9. ‘Health Transformation Programme’: I have browsed through the DWP document and it is waffle about improvements and it is code for taking financial support away from the disabled and those with chronic health conditions. It is also code for making the sick work in jobs that don’t exist within easy reach of their homes, in jobs they do not have the skills to achieve.


I am seriously concerned with the statement under Priority Outcome 4We have an ambitious strategy to do this which looks to move the balance from downstream detection to upstream prevention, including through initiatives such as improving and automating our verification processes and increasing the use of data analytic”. Catching the fraudster is more important than throwing out reasonable applications because of the use of algorithms (‘automating verification’ and ‘data analytic’). The DWP must remember that many applicants are unable (for a variety of reasons) to complete an application in the most effective manner. These people often have a mental health aspect to their overall medical health when making the application. Using algorithms (or whatever the DWP want to call the process) already throws out reasonable applications. To increase the quantity of this form of assessment process will make matters worse for sick and disabled people rather than better. It sounds to me like ‘less focus on fraud and more focus on eliminating claims at an early stage’.


    1. Would you like be able to managed your benefit claim on line.
      1. On line claims would be easier for some but not for others.
      2. Being able to correspond directly with the DWP would be better than through a mail sorting centre.
    2. What would be the benefits and drawbacks of DWP bringing assessments “in house”, rather than contracting them to external organisations…
      1. The whole process, forms, requirements, assessments, needs an overhaul.
      2. Bringing assessments ‘in house’ will just enlarge a civil service department with more people who fail to provide an excellent service. So called ‘medical professionals’ would be employed directly by the DWP, these would be the same people who are part of the current problem.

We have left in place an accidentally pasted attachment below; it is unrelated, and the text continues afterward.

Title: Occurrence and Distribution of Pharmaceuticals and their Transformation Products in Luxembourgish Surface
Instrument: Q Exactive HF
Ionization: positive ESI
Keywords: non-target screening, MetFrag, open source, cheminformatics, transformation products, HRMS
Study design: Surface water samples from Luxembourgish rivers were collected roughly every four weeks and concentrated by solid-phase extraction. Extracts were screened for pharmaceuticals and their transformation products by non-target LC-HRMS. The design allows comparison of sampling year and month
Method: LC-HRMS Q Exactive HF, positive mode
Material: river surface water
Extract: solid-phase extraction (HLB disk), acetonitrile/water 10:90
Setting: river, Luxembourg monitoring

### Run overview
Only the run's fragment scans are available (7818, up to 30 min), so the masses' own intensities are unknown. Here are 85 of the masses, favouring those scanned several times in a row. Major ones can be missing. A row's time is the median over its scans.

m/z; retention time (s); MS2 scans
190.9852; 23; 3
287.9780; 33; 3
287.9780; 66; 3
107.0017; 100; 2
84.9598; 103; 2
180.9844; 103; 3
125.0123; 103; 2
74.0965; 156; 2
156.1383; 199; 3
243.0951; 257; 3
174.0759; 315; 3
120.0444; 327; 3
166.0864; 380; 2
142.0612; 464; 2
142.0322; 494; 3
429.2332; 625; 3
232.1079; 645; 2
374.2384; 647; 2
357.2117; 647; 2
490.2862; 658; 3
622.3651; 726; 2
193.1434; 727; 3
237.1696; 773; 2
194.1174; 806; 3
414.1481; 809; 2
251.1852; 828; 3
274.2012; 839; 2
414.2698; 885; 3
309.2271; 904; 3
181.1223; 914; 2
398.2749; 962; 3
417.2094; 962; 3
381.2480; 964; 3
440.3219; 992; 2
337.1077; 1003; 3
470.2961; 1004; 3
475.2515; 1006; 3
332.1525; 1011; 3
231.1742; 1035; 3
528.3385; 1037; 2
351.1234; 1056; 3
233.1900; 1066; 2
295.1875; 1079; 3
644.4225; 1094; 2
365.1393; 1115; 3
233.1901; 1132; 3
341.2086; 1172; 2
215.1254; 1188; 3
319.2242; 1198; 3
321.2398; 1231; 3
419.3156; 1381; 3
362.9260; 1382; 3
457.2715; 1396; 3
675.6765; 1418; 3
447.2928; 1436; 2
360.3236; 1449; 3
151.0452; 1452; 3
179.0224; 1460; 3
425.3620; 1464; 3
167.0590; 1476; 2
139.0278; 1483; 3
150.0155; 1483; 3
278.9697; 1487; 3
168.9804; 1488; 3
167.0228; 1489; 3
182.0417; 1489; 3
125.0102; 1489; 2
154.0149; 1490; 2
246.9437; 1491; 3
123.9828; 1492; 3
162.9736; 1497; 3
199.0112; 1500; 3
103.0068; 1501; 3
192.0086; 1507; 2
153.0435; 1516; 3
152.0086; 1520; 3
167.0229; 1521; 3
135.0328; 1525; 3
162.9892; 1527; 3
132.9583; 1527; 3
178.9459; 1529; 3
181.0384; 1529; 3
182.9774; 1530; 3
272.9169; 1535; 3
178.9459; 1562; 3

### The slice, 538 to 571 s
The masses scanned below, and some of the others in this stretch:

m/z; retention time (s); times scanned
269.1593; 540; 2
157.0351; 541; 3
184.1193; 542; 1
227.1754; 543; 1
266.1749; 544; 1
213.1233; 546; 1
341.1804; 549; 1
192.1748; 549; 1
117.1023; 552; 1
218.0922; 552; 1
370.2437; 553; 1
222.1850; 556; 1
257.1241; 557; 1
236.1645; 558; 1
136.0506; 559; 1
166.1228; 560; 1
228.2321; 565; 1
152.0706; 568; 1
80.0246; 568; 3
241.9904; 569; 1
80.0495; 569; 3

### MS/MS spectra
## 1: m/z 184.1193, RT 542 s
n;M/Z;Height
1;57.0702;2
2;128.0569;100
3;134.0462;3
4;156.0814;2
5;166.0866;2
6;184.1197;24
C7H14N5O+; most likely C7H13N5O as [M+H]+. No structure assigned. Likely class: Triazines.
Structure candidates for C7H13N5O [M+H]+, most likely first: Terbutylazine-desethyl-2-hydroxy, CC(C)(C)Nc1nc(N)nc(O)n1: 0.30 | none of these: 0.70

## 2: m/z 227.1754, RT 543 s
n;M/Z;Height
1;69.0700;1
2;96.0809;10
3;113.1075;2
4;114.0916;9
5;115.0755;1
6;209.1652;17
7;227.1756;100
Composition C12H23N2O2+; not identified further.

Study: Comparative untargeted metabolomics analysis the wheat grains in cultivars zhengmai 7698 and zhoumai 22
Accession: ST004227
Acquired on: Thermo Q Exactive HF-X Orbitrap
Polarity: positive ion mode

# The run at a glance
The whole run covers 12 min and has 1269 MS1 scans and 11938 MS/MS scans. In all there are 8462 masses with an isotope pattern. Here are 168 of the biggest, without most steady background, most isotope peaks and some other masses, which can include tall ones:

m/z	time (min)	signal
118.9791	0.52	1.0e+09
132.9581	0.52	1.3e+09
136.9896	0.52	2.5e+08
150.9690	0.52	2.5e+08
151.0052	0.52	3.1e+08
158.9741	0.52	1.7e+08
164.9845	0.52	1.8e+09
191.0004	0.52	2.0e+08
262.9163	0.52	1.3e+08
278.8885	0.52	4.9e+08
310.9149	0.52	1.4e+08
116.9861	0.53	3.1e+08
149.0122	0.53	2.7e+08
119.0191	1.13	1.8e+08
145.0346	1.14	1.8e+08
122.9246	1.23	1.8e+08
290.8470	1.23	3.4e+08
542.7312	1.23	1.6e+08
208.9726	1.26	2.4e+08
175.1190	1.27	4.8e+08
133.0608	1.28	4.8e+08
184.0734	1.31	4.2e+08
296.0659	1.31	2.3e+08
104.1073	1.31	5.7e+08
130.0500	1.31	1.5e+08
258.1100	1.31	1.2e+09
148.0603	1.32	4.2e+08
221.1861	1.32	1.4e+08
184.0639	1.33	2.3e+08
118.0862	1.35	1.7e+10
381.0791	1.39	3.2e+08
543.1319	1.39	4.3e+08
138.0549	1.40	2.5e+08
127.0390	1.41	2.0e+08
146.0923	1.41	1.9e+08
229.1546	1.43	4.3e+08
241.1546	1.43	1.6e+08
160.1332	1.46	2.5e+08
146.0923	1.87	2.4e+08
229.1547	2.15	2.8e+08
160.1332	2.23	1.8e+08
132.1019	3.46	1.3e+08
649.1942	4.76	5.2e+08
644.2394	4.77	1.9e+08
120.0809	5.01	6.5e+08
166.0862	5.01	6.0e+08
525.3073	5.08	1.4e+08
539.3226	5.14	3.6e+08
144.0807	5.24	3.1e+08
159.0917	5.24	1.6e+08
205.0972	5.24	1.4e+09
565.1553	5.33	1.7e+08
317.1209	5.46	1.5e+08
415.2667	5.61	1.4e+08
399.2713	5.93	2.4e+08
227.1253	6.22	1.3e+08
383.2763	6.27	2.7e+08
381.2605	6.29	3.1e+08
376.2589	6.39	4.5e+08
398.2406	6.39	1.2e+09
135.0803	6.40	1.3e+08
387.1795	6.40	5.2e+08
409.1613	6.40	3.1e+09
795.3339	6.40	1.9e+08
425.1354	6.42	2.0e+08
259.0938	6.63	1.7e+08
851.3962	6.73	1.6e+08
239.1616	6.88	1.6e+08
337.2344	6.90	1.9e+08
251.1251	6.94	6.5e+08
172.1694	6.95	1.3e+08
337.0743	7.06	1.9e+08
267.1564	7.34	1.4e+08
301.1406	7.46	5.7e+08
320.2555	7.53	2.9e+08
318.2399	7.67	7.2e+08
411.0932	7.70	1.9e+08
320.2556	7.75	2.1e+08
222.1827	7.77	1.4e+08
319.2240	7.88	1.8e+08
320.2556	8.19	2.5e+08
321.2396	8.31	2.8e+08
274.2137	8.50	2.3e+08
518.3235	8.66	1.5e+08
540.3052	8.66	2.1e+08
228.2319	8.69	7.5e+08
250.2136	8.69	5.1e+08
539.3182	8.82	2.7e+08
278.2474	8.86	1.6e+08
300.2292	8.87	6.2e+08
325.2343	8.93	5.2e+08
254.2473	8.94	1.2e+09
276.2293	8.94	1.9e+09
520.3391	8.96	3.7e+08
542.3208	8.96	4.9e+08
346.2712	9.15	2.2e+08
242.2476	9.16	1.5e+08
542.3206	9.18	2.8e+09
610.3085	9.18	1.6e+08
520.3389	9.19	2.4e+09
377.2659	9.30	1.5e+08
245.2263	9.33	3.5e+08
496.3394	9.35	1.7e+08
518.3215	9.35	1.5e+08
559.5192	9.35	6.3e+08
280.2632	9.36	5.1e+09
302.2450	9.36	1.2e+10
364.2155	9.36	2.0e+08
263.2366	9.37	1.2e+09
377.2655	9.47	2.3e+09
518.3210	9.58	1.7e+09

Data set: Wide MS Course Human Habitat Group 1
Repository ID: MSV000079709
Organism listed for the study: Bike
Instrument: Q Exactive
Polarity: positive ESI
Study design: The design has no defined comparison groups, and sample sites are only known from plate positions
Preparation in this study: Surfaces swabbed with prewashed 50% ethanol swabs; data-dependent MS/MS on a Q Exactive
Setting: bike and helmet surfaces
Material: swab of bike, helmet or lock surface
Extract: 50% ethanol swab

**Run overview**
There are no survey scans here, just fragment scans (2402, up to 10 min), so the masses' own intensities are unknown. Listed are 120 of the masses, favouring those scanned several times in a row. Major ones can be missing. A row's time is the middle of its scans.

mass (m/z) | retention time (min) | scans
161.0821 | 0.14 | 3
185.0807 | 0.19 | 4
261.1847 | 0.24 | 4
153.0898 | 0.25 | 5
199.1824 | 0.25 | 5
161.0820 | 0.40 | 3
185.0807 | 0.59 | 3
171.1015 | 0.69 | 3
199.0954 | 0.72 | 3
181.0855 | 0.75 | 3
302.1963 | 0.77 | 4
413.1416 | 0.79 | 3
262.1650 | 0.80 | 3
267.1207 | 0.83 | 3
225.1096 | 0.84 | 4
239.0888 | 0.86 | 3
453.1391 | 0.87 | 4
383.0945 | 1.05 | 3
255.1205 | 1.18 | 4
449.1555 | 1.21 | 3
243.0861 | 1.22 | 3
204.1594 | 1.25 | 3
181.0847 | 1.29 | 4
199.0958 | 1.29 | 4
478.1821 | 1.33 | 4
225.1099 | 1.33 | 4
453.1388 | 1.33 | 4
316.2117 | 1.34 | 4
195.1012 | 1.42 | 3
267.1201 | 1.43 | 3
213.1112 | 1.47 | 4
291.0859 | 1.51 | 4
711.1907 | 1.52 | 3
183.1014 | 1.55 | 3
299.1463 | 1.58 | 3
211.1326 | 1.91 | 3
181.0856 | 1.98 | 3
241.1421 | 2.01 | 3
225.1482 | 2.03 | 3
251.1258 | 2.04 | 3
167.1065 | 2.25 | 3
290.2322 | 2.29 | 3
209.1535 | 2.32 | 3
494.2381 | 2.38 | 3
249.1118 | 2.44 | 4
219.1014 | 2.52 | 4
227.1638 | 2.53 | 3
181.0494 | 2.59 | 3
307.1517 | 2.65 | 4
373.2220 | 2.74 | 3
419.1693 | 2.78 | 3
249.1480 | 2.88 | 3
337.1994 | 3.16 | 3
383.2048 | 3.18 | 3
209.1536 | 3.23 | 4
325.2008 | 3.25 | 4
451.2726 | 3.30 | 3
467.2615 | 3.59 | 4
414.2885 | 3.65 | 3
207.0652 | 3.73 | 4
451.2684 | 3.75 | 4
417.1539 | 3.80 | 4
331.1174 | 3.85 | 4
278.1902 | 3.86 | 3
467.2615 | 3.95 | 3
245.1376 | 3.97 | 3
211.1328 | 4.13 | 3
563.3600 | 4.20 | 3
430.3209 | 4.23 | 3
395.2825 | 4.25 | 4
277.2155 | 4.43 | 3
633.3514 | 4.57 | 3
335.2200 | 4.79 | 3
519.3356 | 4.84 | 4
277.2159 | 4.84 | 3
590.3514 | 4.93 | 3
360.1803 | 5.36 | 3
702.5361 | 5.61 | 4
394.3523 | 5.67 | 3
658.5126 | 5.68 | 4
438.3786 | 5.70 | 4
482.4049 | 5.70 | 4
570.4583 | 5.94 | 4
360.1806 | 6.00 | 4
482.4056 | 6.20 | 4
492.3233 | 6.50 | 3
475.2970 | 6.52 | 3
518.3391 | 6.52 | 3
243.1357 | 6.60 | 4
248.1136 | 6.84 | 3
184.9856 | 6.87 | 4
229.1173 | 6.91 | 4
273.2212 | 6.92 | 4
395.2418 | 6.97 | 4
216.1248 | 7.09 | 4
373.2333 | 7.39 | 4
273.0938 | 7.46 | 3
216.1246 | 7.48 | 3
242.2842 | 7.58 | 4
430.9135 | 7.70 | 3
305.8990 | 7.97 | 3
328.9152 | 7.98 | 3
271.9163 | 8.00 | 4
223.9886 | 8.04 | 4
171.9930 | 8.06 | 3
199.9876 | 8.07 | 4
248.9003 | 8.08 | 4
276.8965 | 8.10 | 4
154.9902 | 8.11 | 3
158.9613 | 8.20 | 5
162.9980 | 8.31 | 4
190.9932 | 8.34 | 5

3. It would, however, save some money by not paying profit making organisations.
      4. The starting point must be ‘how do we allow the disabled and sick easy access their legal entitlement’ and not one of ‘saving money’. There must be absolutely no policy, statements, or ethos in the Government or DWP that suggests that ‘there are too many people getting benefits’.
      5. In my view, no DWP official that holds a view that is anything other than one of helping the public get what they are legally entitled to should be part of the assessment process.
      6. May be the process of caseworker and medical assessment could be undertaken by a combined 3rd Sector organisation (as in the Disasters Emergency Committee) where charities work together for the best outcomes) funded by the DWP.
      7. Trust in any process is underpinned by a claimant having a view that the system is biased towards rather than against them. The fact that the appeal process has such a high percentage success rate shows that the system is not working for many. (I would add that I did not appeal my initial PIP award or my PIP Review Mandatory Reconsideration. This was based upon my state of health and not my case for an increase in points awarded. I have always felt I was fighting a poorly managed and assessed process by people who generally did not know what they were talking about. My health is more important than a few extra pounds per week.
      8. The Pandemic was clearly not helpful and slowed/stopped assessments or reassessments. It was helpful for the existing award to be rolled-on until an assessment could be done (even though when it happened it was a farce – see earlier).
      9. As with many responses by the Government, it is my view that the action taken on these benefits was too slow.


No further comments in this document



October 2021